Editor's note: Andrew Selee is director of the Woodrow Wilson Center’s Mexico Institute, which promotes dialogue and understanding between the United States and Mexico. The views expressed in this article are solely those of Andrew Selee.
By Andrew Selee, Special to CNN
Mexico's elections have brought back the PRI, an authoritarian party that ruled Mexico for seven decades. This possibility had worried many observers and politicians in the United States, and yet, surprisingly, it will make little difference for the U.S.-Mexico relationship. This is largely a tribute to how deeply interdependent the two countries are today, as well as the ways in which Mexican society has evolved over the past two decades.
The PRI has been known in the past for its anti-American rhetoric and distrust of the United States. However, circumstances over the past 20 years have completely changed the relationship between the two countries. FULL POST
Editor's note: Robert A. Pastor is professor and co-director of the Center for Democracy and Election Management at American University and author of "The North American Idea: A Vision of a Continental Future." The views expressed in this article are solely those of Robert A. Pastor.
By Robert A. Pastor, Special to CNN
The main question asked about the Mexican presidential elections on July 1 is whether victory by the Institutional Revolutionary Party (PRI) means that Mexico will return to its authoritarian past.
The answer is simple: The PRI has changed because Mexico has changed. For more than six decades, the PRI manipulated elections and ruled Mexico in a quasi-authoritarian system. However, between 1988 until 2000, two Mexican presidents – Carlos Salinas de Gortari and Ernesto Zedillo – gradually responded to internal and external pressures and opened the economy and the political system.
I have observed elections in Mexico since 1986 and witnessed the transformation of the election system from the worst to the best in the Americas. The projected victory by PRI candidate Enrique Peña Nieto will not turn Mexico backwards. Mexicans have chosen democracy, and after two terms under PAN presidents, they are voting for change.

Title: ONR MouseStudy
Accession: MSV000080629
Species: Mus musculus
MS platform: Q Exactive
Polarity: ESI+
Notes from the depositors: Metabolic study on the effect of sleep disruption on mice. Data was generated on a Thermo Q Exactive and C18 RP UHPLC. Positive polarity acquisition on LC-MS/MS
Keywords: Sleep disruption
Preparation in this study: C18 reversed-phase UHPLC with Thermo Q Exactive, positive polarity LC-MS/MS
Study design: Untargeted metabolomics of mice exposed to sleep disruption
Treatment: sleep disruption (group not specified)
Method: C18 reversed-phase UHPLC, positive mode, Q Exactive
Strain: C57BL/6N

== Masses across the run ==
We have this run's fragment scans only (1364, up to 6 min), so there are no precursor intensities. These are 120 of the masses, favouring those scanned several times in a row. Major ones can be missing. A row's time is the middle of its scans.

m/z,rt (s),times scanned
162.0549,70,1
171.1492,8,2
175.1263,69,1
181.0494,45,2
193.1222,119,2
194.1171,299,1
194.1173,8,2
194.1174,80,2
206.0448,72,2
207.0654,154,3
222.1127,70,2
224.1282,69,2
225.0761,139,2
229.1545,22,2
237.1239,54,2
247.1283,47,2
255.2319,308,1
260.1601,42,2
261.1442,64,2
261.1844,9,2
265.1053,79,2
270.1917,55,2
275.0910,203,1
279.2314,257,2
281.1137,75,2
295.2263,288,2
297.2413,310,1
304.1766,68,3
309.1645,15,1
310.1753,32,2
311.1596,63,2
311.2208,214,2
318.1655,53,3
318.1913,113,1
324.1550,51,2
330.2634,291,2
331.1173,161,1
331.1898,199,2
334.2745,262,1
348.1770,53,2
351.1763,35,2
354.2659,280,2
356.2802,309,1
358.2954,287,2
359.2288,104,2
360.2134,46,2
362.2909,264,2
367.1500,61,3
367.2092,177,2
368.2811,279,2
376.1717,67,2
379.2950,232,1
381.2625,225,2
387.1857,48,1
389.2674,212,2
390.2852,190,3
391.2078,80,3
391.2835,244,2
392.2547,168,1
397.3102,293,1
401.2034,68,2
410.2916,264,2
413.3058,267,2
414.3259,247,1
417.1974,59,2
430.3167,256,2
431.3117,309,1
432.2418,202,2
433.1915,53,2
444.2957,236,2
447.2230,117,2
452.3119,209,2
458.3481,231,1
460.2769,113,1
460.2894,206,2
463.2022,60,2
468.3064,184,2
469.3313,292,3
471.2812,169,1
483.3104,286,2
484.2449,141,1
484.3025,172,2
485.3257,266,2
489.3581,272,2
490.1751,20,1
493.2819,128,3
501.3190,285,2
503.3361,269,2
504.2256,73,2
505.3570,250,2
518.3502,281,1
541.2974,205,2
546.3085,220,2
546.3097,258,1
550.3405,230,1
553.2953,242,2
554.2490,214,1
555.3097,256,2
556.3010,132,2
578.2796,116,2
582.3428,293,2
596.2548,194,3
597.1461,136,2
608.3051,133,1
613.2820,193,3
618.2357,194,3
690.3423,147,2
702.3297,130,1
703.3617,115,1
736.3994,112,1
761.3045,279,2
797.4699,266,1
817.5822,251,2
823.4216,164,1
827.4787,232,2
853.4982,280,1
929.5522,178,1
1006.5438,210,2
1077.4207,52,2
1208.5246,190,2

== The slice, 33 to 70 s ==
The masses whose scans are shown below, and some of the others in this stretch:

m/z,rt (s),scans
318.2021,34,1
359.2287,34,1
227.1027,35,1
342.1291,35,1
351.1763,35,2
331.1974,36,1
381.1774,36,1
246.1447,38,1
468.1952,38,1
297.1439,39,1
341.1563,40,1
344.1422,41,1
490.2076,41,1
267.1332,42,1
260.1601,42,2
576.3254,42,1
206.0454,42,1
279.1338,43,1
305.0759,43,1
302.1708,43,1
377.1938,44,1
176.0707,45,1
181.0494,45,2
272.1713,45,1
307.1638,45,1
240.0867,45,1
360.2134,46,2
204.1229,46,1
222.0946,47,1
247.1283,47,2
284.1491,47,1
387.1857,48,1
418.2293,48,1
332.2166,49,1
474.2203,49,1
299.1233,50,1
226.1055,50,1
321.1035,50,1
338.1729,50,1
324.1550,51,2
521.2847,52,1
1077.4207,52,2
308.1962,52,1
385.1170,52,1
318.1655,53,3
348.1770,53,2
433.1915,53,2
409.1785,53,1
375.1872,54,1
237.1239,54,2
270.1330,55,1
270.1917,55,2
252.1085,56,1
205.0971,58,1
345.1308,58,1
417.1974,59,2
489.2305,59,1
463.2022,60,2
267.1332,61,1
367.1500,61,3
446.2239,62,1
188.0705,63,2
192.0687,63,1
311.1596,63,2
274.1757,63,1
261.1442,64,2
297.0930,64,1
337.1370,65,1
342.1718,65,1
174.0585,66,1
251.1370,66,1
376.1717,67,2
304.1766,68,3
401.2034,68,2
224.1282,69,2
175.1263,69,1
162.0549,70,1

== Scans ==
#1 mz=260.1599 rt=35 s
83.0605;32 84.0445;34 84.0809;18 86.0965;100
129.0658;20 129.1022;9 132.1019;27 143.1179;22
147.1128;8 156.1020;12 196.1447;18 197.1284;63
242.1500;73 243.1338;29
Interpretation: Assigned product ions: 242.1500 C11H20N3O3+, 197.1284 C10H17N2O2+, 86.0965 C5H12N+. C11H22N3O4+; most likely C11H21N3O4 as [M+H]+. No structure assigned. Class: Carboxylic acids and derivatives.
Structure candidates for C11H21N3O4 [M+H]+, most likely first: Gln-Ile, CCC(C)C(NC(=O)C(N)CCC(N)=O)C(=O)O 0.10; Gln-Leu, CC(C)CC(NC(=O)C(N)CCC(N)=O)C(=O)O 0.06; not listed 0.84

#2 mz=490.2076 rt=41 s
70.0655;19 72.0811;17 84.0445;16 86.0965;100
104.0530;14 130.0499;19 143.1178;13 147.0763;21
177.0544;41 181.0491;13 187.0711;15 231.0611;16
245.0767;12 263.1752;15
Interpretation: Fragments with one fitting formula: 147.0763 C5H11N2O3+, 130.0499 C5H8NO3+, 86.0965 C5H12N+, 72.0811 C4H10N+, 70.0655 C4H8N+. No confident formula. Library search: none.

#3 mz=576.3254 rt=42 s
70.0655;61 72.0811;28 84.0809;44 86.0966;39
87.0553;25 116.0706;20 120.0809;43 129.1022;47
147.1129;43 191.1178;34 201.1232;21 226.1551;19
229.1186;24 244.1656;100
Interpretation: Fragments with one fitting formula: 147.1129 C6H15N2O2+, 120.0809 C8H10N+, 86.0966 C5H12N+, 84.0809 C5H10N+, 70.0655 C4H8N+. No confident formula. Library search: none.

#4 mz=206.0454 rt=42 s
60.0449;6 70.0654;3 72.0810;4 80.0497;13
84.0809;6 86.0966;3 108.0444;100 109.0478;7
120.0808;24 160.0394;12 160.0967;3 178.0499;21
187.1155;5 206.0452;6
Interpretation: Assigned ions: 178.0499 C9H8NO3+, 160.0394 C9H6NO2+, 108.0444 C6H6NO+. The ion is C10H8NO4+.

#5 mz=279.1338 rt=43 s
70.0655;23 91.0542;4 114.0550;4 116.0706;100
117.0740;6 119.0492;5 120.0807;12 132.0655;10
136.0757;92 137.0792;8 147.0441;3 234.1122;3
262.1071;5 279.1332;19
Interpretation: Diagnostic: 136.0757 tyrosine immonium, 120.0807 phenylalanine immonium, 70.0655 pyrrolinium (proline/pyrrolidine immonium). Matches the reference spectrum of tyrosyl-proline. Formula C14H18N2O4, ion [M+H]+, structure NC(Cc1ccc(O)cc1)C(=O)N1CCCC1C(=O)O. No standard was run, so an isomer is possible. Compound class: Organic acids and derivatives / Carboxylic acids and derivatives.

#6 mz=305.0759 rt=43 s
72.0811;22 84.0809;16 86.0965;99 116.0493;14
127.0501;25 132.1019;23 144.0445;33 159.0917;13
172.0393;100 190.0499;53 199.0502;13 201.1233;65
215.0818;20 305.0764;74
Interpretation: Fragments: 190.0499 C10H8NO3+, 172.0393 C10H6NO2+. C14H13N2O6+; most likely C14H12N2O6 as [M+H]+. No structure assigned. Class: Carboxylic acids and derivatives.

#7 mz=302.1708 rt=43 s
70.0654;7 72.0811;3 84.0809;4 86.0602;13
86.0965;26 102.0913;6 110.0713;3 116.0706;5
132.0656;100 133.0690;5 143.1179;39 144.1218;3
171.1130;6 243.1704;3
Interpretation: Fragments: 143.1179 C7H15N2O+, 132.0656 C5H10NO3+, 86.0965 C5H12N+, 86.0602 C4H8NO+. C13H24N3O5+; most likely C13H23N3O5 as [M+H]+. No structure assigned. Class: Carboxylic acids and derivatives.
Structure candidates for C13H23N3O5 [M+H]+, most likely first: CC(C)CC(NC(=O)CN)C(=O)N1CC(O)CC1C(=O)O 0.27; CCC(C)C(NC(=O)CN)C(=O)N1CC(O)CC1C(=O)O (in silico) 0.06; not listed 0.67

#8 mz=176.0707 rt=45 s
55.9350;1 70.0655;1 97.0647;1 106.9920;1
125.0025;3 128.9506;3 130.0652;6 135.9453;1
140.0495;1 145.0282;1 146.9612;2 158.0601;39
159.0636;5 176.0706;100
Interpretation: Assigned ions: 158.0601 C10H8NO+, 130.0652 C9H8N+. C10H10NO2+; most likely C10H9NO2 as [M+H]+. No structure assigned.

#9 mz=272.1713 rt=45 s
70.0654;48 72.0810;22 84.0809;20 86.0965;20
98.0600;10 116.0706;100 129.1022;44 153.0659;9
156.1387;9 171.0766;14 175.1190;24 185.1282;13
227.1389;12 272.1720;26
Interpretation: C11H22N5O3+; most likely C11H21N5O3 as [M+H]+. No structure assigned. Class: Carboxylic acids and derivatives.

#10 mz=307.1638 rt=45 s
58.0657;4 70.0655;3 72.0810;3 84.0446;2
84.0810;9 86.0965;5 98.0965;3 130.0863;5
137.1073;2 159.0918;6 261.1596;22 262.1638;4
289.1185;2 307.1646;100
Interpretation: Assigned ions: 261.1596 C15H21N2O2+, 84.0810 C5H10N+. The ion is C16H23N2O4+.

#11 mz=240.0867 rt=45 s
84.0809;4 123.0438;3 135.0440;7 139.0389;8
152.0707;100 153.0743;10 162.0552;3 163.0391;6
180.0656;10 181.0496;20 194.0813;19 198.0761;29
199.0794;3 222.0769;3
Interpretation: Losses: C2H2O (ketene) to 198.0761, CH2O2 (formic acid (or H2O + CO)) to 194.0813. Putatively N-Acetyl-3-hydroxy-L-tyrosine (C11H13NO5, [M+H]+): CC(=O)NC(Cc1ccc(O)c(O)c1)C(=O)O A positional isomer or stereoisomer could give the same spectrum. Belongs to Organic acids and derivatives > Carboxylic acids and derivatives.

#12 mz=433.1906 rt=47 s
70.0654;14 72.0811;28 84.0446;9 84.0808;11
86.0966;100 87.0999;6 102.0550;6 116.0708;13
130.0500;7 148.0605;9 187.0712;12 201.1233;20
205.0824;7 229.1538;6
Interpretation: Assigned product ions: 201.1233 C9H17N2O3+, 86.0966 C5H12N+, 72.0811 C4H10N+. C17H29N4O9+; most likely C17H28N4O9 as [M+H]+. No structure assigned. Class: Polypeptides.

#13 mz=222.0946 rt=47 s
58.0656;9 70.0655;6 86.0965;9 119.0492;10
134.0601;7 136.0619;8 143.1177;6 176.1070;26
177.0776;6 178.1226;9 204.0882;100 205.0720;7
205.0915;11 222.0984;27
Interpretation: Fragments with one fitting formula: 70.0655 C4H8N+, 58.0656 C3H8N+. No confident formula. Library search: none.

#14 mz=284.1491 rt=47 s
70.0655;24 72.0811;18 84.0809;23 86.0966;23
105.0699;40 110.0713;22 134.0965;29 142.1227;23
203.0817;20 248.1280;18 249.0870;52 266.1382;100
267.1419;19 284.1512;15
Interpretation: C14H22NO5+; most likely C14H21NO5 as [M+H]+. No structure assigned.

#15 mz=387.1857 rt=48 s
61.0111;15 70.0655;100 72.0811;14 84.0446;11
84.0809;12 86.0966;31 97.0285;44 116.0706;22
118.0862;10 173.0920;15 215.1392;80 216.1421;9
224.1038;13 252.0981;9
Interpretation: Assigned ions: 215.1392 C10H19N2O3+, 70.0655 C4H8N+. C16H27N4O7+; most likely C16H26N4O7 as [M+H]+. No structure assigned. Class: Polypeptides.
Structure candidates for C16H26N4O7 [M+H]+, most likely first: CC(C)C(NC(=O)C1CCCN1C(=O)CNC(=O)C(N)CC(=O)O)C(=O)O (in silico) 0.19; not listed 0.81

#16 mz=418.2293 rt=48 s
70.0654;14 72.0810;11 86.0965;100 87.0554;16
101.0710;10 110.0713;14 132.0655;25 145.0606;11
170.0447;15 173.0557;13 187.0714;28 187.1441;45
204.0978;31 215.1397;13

Indeed, in this year when the United States is engaged in a ferocious campaign for the presidency, the question that ought to be asked is: How does the U.S. electoral system compare to Mexico's? I undertook a comprehensive study of the electoral systems in North America, and the good news is that the United States came in third. The bad news is that there are only three countries in North America. FULL POST
By Fareed Zakaria
This past week, Los Cabos, Mexico, was quite literally turned into a global public square. Leaders from 19 top economies plus the European Union gathered to discuss the world's major crises: the euro, global growth, Syria. But the G-20 summit, as it's called, also shed light on a few crucial relationships.
Take the U.S. and Russia, for example. Much was made of how Presidents Barack Obama and Vladimir Putin leaned away from each other during talks. Commentators said it felt as chilly as a Moscow winter. Contrast that with Obama and Chinese President Hu Jintao: a warm handshake and big smiles.
But the meeting that really got me thinking was the one between two Latin American leaders: Mexico's Felipe Calderon and Brazil's Dilma Roussef.
Why? FULL POST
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By Fareed Zakaria, CNN
This past week, the Supreme Court deliberated over a controversial Arizona immigration law. It comes amidst a climate of hostility. Just look at what candidates said during the Republican primaries:
"Mitt Romney will complete construction of a high-tech fence," the candidate announced on his campaign website. Michele Bachmann promised to "build a double-walled fence." And Herman Cain said: "We're going to have a fence; it's going to be 20 feet high; it's going to have barbed wire on the top."
The fence in question guards a third of America's 2,000 mile-long border with Mexico. Supporters of harsher laws argue that 3 out of every 5 illegal immigrants are from Mexico. But just as American hostility is reaching a crescendo, the problem might be disappearing.
By Fareed Zakaria, CNN
The drug wars dominate the discussion in Mexico and in many border states in America as well. There have been nearly 50,000 drug-related killings in Mexico since President Felipe Calderón began his six-year term. That's more than twice as many civilian deaths in the same period in Afghanistan.
Calderón is widely viewed as having blundered in taking on the drug cartels. FULL POST